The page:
tunic

Iranian Tunics for Plataea

A horseman on an Achaemenid Period silver rhyton from Erebuni, Armenia. Note the bands around the upper arms and wrists of the tunic, along the shoulders, and from throat to hem. To learn more about this hoard see Mikhail Yu. Treister, “A Hoard of Silver Rhyta of the Achaemenid Circle from Erebuni,” Ancient Civilizations from Scythia to Siberia Vol. 21 (2015) pp. 23-119 (thanks Christopher Tuplin for the citation). Photo by Jona Lendering https://commons.wikimedia.org/wiki/File:Erebuni_achaemenid_rhyton_2_mus.jpg

If you want to go to the reenactment event at Plataia (currently scheduled for 26-31 July 2022), the most important things are shoes, clothing, and something to sleep on and eat from. And the most important site for those things is the sale mine at Chehrābād, Zanjan province, Iran. This mine was worked from 700-400 BCE, then from 300 to 600 CE, then from the 17th century to the 20th century. North-West Iran suffers from earthquakes, and bad earthquakes buried some of the miners and their possessions. As of 2016, six salt mummies had been found from the Achaemenid and Sasanid periods. Just like the salt mines at Halstatt, Austria, the salt at Chehrabad preserves things which rot in air and wet. Since the 2010s, the objects from this site have been examined by a joint European-Iranian team with resources to do things like scan the mummies with a CT machine. So far, 600 pieces of textiles have been catalogued. The following post is based on a lecture in German by Dr. Karina Grömer of the Naturhistorisches Museum, Wien, at the University of Innsbruck on 18 January 2016. I delayed posting it partially because I was too sick and busy to make the illustrations, and partially because I was ashamed that I made a mistake in my article on the trousers from Chehrabad. I will continue to edit this post as I have time to make, scan, and clean up illustrations.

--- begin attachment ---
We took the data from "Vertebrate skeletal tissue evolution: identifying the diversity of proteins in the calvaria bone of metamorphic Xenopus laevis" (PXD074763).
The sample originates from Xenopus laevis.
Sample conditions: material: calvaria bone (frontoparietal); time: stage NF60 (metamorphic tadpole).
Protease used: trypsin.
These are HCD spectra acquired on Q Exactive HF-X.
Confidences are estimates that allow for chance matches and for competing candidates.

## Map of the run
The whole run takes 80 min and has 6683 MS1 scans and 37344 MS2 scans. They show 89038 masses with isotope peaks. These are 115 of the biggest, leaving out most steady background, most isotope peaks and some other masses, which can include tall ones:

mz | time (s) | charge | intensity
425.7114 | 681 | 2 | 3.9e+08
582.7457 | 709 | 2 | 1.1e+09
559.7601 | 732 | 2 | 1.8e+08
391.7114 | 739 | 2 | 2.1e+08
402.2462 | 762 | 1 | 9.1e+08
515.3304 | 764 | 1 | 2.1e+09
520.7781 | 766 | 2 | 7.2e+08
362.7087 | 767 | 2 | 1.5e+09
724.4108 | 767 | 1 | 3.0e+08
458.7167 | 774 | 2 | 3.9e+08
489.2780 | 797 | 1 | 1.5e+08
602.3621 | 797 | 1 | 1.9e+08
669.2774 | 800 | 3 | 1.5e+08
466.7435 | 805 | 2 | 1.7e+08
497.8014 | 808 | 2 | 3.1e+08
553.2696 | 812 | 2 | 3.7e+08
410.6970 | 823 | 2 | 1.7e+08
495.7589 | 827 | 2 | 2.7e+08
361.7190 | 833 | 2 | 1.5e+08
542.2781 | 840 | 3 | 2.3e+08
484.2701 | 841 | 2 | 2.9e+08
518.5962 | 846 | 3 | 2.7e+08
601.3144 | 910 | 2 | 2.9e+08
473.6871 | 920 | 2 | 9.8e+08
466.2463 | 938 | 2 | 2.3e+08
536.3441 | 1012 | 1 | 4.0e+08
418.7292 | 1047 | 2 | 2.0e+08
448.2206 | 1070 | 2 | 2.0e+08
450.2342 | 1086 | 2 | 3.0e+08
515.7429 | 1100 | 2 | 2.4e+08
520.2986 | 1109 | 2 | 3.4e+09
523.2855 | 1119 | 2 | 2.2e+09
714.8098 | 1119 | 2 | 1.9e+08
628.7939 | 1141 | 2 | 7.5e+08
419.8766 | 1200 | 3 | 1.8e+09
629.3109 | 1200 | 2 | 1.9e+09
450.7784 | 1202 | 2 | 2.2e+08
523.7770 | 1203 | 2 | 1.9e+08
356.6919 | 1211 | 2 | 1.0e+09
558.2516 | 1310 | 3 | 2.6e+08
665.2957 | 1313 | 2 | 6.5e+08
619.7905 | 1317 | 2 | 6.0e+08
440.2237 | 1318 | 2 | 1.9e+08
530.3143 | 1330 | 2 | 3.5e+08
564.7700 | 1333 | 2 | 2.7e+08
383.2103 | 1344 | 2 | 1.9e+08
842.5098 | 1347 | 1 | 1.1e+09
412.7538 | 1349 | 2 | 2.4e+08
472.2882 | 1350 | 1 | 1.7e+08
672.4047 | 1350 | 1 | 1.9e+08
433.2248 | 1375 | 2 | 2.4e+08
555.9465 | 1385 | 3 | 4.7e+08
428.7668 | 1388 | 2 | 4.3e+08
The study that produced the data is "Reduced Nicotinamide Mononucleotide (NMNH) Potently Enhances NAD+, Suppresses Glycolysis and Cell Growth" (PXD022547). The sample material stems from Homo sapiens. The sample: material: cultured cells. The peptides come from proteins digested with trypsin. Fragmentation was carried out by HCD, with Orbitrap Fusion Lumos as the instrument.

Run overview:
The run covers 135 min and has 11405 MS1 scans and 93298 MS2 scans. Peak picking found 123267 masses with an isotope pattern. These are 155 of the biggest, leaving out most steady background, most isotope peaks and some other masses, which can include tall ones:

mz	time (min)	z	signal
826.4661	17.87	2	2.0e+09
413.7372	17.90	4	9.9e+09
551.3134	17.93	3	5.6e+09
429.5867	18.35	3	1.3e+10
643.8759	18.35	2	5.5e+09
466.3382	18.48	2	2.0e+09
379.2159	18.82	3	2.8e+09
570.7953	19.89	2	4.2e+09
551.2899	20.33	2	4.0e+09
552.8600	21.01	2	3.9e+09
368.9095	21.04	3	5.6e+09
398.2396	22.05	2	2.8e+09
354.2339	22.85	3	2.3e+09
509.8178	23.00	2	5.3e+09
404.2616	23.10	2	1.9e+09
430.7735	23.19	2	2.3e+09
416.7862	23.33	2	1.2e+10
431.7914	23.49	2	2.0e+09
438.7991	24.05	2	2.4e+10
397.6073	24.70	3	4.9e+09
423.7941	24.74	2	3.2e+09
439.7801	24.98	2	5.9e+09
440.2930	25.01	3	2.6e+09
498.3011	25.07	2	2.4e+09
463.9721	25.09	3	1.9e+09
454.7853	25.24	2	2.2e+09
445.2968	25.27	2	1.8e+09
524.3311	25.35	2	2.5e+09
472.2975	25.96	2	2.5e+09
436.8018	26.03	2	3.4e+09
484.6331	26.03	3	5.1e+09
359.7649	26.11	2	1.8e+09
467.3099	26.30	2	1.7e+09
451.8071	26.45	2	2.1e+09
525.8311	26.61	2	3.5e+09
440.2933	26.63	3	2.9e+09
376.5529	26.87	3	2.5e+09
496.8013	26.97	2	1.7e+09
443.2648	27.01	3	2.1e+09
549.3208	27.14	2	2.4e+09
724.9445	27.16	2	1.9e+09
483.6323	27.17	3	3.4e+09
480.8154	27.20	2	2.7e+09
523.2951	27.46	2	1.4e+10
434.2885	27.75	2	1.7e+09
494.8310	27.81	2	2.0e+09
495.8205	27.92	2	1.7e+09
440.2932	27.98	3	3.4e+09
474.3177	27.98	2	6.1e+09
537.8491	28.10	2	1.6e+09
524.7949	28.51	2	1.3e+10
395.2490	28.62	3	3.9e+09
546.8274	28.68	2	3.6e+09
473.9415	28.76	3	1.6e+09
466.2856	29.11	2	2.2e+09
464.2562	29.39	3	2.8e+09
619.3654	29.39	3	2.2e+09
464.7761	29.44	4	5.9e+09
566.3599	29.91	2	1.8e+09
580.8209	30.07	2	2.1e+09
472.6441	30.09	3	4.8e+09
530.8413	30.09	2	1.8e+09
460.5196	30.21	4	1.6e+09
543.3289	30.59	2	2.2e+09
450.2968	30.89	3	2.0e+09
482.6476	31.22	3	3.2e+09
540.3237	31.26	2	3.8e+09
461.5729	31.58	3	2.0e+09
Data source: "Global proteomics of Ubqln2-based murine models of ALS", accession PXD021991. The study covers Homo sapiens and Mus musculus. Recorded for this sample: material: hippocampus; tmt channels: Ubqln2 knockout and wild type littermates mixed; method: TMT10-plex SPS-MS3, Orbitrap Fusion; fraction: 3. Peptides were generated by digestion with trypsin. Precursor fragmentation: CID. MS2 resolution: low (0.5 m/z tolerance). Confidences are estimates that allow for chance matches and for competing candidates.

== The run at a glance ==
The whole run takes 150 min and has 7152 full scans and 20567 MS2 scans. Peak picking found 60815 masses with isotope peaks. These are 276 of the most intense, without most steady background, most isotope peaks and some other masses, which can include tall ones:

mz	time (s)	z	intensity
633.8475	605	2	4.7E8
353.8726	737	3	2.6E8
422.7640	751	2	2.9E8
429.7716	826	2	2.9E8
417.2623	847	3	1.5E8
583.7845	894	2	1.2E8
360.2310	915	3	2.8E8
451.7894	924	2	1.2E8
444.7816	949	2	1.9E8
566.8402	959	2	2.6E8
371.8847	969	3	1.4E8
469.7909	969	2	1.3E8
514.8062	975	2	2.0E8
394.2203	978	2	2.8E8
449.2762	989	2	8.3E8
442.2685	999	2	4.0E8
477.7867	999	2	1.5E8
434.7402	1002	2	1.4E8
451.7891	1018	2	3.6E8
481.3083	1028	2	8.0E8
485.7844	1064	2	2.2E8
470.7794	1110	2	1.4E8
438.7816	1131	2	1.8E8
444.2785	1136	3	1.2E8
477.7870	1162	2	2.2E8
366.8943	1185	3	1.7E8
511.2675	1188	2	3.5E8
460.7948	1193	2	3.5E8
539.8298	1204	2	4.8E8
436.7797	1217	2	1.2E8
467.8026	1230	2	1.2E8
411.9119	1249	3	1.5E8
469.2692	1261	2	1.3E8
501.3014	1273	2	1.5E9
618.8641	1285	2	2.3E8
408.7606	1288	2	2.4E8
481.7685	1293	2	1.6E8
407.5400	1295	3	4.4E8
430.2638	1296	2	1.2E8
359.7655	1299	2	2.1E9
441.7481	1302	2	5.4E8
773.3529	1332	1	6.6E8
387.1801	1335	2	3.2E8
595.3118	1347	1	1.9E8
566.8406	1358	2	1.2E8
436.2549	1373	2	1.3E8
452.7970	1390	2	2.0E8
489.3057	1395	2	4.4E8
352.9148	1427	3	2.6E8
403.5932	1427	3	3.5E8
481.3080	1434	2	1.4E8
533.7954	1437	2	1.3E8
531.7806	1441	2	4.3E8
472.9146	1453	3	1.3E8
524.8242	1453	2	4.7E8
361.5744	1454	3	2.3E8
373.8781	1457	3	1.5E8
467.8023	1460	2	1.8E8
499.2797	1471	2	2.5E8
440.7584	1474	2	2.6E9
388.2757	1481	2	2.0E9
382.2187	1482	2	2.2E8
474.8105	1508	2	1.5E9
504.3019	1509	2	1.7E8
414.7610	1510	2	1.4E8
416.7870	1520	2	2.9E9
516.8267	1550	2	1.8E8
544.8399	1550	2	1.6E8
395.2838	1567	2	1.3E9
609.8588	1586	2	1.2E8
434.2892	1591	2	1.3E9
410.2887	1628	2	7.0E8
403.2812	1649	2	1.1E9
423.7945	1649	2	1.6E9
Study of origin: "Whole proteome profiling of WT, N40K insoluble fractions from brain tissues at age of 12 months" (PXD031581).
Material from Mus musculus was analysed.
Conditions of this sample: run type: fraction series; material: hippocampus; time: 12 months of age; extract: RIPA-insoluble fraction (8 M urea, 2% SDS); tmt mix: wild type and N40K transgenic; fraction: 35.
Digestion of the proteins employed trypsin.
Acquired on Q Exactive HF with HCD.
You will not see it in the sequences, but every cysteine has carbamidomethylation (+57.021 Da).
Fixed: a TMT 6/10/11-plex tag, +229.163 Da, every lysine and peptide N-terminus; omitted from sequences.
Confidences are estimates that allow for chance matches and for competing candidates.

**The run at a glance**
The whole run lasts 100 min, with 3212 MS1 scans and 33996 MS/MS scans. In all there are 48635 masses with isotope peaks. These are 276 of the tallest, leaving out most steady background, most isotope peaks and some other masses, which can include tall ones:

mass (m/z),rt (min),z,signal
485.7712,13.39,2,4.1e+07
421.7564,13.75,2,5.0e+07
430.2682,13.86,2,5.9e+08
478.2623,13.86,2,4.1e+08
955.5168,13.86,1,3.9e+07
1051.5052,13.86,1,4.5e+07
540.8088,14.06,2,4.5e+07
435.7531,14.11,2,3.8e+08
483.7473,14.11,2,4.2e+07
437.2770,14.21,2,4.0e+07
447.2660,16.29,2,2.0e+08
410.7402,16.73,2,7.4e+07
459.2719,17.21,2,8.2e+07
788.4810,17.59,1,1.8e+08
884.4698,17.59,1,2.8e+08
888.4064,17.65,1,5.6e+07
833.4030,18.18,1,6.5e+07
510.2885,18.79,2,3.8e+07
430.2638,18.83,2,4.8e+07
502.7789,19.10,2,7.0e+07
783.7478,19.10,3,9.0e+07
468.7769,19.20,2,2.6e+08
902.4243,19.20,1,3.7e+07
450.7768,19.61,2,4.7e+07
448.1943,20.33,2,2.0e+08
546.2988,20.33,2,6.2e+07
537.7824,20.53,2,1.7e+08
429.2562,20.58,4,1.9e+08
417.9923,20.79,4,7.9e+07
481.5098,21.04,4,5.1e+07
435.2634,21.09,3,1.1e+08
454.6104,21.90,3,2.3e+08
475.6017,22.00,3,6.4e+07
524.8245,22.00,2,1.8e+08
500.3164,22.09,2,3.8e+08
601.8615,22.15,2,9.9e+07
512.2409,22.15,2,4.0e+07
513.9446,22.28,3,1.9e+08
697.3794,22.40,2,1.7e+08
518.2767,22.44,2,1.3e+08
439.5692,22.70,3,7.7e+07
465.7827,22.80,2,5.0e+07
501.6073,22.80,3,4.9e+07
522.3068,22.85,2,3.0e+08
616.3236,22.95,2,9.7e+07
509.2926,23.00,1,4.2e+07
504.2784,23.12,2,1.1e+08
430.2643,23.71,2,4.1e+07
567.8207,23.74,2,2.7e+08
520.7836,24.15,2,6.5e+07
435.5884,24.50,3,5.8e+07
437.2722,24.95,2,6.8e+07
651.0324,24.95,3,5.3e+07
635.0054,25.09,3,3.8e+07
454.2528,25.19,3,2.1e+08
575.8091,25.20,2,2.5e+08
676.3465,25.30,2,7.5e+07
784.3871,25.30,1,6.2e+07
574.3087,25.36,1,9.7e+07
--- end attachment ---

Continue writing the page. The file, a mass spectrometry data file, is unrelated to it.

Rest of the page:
Read more